WASHINGTON - U.S. President Donald Trump launched a new attack on the country's national news media Wednesday, suggesting that maybe their credentials should be taken away, while also admitting that when he talks about "fake news," he means stories about him he doesn't like.

"The Fake News is working overtime," Trump said in a Twitter comment. "Just reported that, despite the tremendous success we are having with the economy & all things else, 91 percent of the Network News about me is negative (Fake). Why do we work so hard in working with the media when it is corrupt? Take away credentials?"

Trump was citing a report by the conservative-leaning Media Research Center concluding that from January to April more than nine in 10 Trump-related stories on the ABC, NBC and CBS television networks were critical of him. The three broadcast networks have nightly news shows, but millions of Americans also hear national news on cable television networks, social media and word of mouth from friends and relatives.

In the U.S., the First Amendment to the Constitution guarantees freedom of the press, and dozens of reporters carry credentials that allow them on White House grounds to report and write about Trump. U.S. presidents often spar with reporters about stories they do not like, but Trump has waged a concerted campaign against several news sources, particularly the three networks, the cable news outlet CNN, The New York Times and The Washington Post, while often praising commentary shows on the Trump-friendly Fox News.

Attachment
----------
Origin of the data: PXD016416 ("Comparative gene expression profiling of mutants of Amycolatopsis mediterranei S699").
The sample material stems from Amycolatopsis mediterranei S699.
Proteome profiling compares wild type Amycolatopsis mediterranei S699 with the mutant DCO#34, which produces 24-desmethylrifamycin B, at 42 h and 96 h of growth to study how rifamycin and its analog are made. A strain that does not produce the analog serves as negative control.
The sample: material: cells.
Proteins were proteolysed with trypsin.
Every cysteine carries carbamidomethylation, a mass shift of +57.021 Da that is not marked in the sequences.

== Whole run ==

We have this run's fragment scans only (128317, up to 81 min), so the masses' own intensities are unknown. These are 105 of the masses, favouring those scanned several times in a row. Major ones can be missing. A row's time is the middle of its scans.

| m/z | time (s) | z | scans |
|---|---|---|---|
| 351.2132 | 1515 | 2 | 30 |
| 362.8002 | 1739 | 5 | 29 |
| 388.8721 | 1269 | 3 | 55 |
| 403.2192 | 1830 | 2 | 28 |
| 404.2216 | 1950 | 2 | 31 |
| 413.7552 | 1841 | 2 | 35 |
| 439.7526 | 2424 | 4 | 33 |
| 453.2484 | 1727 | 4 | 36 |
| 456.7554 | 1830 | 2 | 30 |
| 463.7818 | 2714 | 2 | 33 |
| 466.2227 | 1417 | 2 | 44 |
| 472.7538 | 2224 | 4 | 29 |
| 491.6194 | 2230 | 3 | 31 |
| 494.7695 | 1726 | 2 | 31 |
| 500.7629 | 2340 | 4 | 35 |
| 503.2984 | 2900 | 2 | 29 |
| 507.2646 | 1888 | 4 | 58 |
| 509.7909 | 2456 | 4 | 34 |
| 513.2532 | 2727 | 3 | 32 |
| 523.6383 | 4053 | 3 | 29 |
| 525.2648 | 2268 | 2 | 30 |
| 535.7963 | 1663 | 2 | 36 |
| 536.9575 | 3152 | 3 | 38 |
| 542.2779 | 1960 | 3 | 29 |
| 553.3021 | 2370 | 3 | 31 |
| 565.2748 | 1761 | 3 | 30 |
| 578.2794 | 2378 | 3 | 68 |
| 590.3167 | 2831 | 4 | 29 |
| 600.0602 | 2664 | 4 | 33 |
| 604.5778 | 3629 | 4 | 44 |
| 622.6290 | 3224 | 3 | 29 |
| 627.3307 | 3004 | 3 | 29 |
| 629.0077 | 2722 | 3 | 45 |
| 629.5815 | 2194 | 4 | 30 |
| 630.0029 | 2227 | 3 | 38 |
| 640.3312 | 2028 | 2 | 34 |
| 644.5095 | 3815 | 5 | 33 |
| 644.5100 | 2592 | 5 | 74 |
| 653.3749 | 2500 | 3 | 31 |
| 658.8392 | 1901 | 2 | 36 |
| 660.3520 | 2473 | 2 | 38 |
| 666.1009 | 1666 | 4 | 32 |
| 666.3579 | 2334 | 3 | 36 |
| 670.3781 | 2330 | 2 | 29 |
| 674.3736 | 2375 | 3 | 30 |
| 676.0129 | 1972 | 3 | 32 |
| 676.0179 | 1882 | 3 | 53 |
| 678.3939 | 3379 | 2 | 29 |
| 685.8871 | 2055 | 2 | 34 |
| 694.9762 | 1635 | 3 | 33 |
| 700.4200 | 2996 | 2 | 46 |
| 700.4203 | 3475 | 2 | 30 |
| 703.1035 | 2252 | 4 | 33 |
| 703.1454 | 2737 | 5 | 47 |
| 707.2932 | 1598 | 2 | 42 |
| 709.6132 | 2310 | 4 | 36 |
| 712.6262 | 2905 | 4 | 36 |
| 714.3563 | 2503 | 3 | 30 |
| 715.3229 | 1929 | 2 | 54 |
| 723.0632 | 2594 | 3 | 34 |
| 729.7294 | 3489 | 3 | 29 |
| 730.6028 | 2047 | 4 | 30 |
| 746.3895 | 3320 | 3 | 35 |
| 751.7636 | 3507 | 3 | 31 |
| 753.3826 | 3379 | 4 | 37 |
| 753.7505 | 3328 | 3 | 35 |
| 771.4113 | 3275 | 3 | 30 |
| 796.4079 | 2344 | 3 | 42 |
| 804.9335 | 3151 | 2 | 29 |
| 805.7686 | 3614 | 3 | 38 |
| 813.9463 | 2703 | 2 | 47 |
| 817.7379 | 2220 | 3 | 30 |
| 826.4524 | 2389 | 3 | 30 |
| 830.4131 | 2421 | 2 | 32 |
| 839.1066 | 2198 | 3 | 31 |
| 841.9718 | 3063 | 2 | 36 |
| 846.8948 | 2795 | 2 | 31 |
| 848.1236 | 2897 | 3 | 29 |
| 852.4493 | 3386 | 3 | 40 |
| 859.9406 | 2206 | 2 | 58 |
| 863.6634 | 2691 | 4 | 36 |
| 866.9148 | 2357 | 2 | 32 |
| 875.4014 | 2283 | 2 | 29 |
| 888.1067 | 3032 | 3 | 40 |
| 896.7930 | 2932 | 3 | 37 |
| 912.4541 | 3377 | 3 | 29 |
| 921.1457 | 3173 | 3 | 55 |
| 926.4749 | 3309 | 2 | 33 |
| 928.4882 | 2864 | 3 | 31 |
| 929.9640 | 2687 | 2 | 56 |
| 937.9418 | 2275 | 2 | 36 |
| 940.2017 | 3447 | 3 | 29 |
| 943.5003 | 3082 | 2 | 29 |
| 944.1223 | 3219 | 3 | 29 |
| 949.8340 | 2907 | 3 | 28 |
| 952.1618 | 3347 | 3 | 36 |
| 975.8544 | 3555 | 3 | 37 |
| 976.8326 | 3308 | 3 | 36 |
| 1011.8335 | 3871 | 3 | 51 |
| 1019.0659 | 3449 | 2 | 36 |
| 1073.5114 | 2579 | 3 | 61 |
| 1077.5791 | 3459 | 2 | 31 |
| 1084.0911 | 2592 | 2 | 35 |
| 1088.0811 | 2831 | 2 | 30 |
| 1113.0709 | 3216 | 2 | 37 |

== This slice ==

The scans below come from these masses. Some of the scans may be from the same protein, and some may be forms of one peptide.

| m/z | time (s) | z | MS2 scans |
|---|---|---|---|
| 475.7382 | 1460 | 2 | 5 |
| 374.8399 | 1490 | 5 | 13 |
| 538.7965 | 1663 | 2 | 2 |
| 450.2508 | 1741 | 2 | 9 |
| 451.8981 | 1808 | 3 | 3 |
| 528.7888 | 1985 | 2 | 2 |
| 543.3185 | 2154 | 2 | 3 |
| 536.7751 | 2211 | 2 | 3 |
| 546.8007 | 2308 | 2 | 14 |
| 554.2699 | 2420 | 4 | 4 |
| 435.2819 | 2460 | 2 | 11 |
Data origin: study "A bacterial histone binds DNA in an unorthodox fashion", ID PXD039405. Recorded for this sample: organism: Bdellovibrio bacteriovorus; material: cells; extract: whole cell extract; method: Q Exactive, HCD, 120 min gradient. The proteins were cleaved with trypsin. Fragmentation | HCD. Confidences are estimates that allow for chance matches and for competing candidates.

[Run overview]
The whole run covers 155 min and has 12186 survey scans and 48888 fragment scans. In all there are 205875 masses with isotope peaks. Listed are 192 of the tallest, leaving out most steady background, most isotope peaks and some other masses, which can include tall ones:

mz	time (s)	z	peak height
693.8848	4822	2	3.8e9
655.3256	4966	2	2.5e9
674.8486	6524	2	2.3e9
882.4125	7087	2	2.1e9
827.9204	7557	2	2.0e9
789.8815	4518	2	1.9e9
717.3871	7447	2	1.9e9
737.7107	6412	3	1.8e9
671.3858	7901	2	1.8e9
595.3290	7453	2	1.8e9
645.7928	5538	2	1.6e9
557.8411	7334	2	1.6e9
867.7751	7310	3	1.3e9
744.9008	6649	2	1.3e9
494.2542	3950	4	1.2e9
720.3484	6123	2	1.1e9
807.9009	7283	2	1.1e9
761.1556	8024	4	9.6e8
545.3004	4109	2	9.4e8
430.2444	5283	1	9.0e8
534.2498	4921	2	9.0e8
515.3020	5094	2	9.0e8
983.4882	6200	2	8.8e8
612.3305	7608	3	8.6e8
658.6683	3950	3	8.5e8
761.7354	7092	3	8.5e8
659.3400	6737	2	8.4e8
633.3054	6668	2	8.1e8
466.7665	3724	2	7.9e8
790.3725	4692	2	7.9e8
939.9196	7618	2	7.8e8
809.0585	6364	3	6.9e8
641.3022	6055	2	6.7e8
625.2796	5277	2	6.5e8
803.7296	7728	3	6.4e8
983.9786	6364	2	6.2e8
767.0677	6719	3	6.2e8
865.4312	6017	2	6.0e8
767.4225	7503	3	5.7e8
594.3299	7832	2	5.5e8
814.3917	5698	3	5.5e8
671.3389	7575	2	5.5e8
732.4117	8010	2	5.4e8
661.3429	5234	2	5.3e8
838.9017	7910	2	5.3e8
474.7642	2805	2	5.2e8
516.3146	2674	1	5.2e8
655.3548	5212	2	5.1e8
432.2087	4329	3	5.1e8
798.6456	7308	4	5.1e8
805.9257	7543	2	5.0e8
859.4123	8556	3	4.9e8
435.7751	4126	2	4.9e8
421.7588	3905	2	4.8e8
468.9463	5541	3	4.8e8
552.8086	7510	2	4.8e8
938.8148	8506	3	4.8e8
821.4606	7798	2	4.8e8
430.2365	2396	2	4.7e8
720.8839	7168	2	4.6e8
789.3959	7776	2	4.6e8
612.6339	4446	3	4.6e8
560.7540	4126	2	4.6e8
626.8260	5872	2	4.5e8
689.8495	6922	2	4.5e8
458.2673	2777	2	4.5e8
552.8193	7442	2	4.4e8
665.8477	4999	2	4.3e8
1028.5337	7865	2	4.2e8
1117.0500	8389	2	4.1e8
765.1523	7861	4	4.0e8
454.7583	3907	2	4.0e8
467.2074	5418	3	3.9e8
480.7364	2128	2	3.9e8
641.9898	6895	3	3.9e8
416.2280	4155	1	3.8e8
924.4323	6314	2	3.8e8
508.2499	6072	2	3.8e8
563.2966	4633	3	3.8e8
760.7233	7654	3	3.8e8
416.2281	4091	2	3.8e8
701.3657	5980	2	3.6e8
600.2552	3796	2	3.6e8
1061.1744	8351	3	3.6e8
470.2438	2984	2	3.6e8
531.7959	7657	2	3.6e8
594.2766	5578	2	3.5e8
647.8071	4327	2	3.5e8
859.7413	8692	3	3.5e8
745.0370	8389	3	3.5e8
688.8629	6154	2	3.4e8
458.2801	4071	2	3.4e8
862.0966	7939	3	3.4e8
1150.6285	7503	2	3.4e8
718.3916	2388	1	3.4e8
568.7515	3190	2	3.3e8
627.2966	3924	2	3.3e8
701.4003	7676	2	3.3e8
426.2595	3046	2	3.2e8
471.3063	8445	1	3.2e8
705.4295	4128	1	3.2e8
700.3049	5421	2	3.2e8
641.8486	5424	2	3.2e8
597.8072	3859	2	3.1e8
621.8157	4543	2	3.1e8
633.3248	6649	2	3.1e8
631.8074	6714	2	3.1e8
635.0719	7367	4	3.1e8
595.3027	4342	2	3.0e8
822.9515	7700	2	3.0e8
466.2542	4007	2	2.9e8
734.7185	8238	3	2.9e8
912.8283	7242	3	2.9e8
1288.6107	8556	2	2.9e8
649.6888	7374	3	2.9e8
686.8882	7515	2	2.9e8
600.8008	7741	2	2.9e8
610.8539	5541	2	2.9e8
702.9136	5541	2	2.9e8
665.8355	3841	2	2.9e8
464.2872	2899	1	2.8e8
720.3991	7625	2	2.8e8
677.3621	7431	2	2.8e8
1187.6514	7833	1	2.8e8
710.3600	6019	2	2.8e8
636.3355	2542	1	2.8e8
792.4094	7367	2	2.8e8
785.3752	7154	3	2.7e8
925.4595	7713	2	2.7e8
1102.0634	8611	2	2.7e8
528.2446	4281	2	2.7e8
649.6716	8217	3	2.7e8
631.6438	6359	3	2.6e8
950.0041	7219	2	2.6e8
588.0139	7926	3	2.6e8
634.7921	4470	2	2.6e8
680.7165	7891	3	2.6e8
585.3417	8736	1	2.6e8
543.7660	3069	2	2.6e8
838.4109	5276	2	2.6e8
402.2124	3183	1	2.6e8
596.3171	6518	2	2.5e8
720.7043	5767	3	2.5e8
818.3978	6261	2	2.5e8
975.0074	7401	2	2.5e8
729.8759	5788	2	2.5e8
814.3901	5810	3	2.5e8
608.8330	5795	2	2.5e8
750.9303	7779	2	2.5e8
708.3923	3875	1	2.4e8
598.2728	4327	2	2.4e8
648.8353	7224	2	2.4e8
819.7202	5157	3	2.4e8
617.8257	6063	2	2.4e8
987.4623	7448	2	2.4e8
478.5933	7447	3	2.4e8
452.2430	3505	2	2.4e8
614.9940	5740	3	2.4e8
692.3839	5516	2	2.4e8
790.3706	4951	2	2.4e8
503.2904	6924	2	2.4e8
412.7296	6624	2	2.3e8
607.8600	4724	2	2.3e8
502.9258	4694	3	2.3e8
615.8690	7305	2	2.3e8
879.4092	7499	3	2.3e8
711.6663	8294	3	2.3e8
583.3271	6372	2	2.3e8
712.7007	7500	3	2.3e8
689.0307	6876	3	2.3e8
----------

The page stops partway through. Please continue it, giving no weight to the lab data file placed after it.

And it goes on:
The U.S. leader has often attacked national news media reports about his nearly 16-month tenure in the White House that he deems unfair, unsourced or not reflecting reality as he sees it. Wednesday's tweet, however, may be the first time he has acknowledged that he thinks negative news about him is "fake."

After Trump's tweet, Margaret Talev, president of the White House Correspondents Association, said in a statement that if Trump were to carry out his threat and revoke White House credentials for reporters, it would be “an unconscionable assault on the First Amendment.”

“Some may excuse the president’s inflammatory rhetoric about the media, but just because the president does not like news coverage does not make it fake,” she said. “A free press must be able to report on the good, the bad, the momentous and the mundane, without fear or favor.”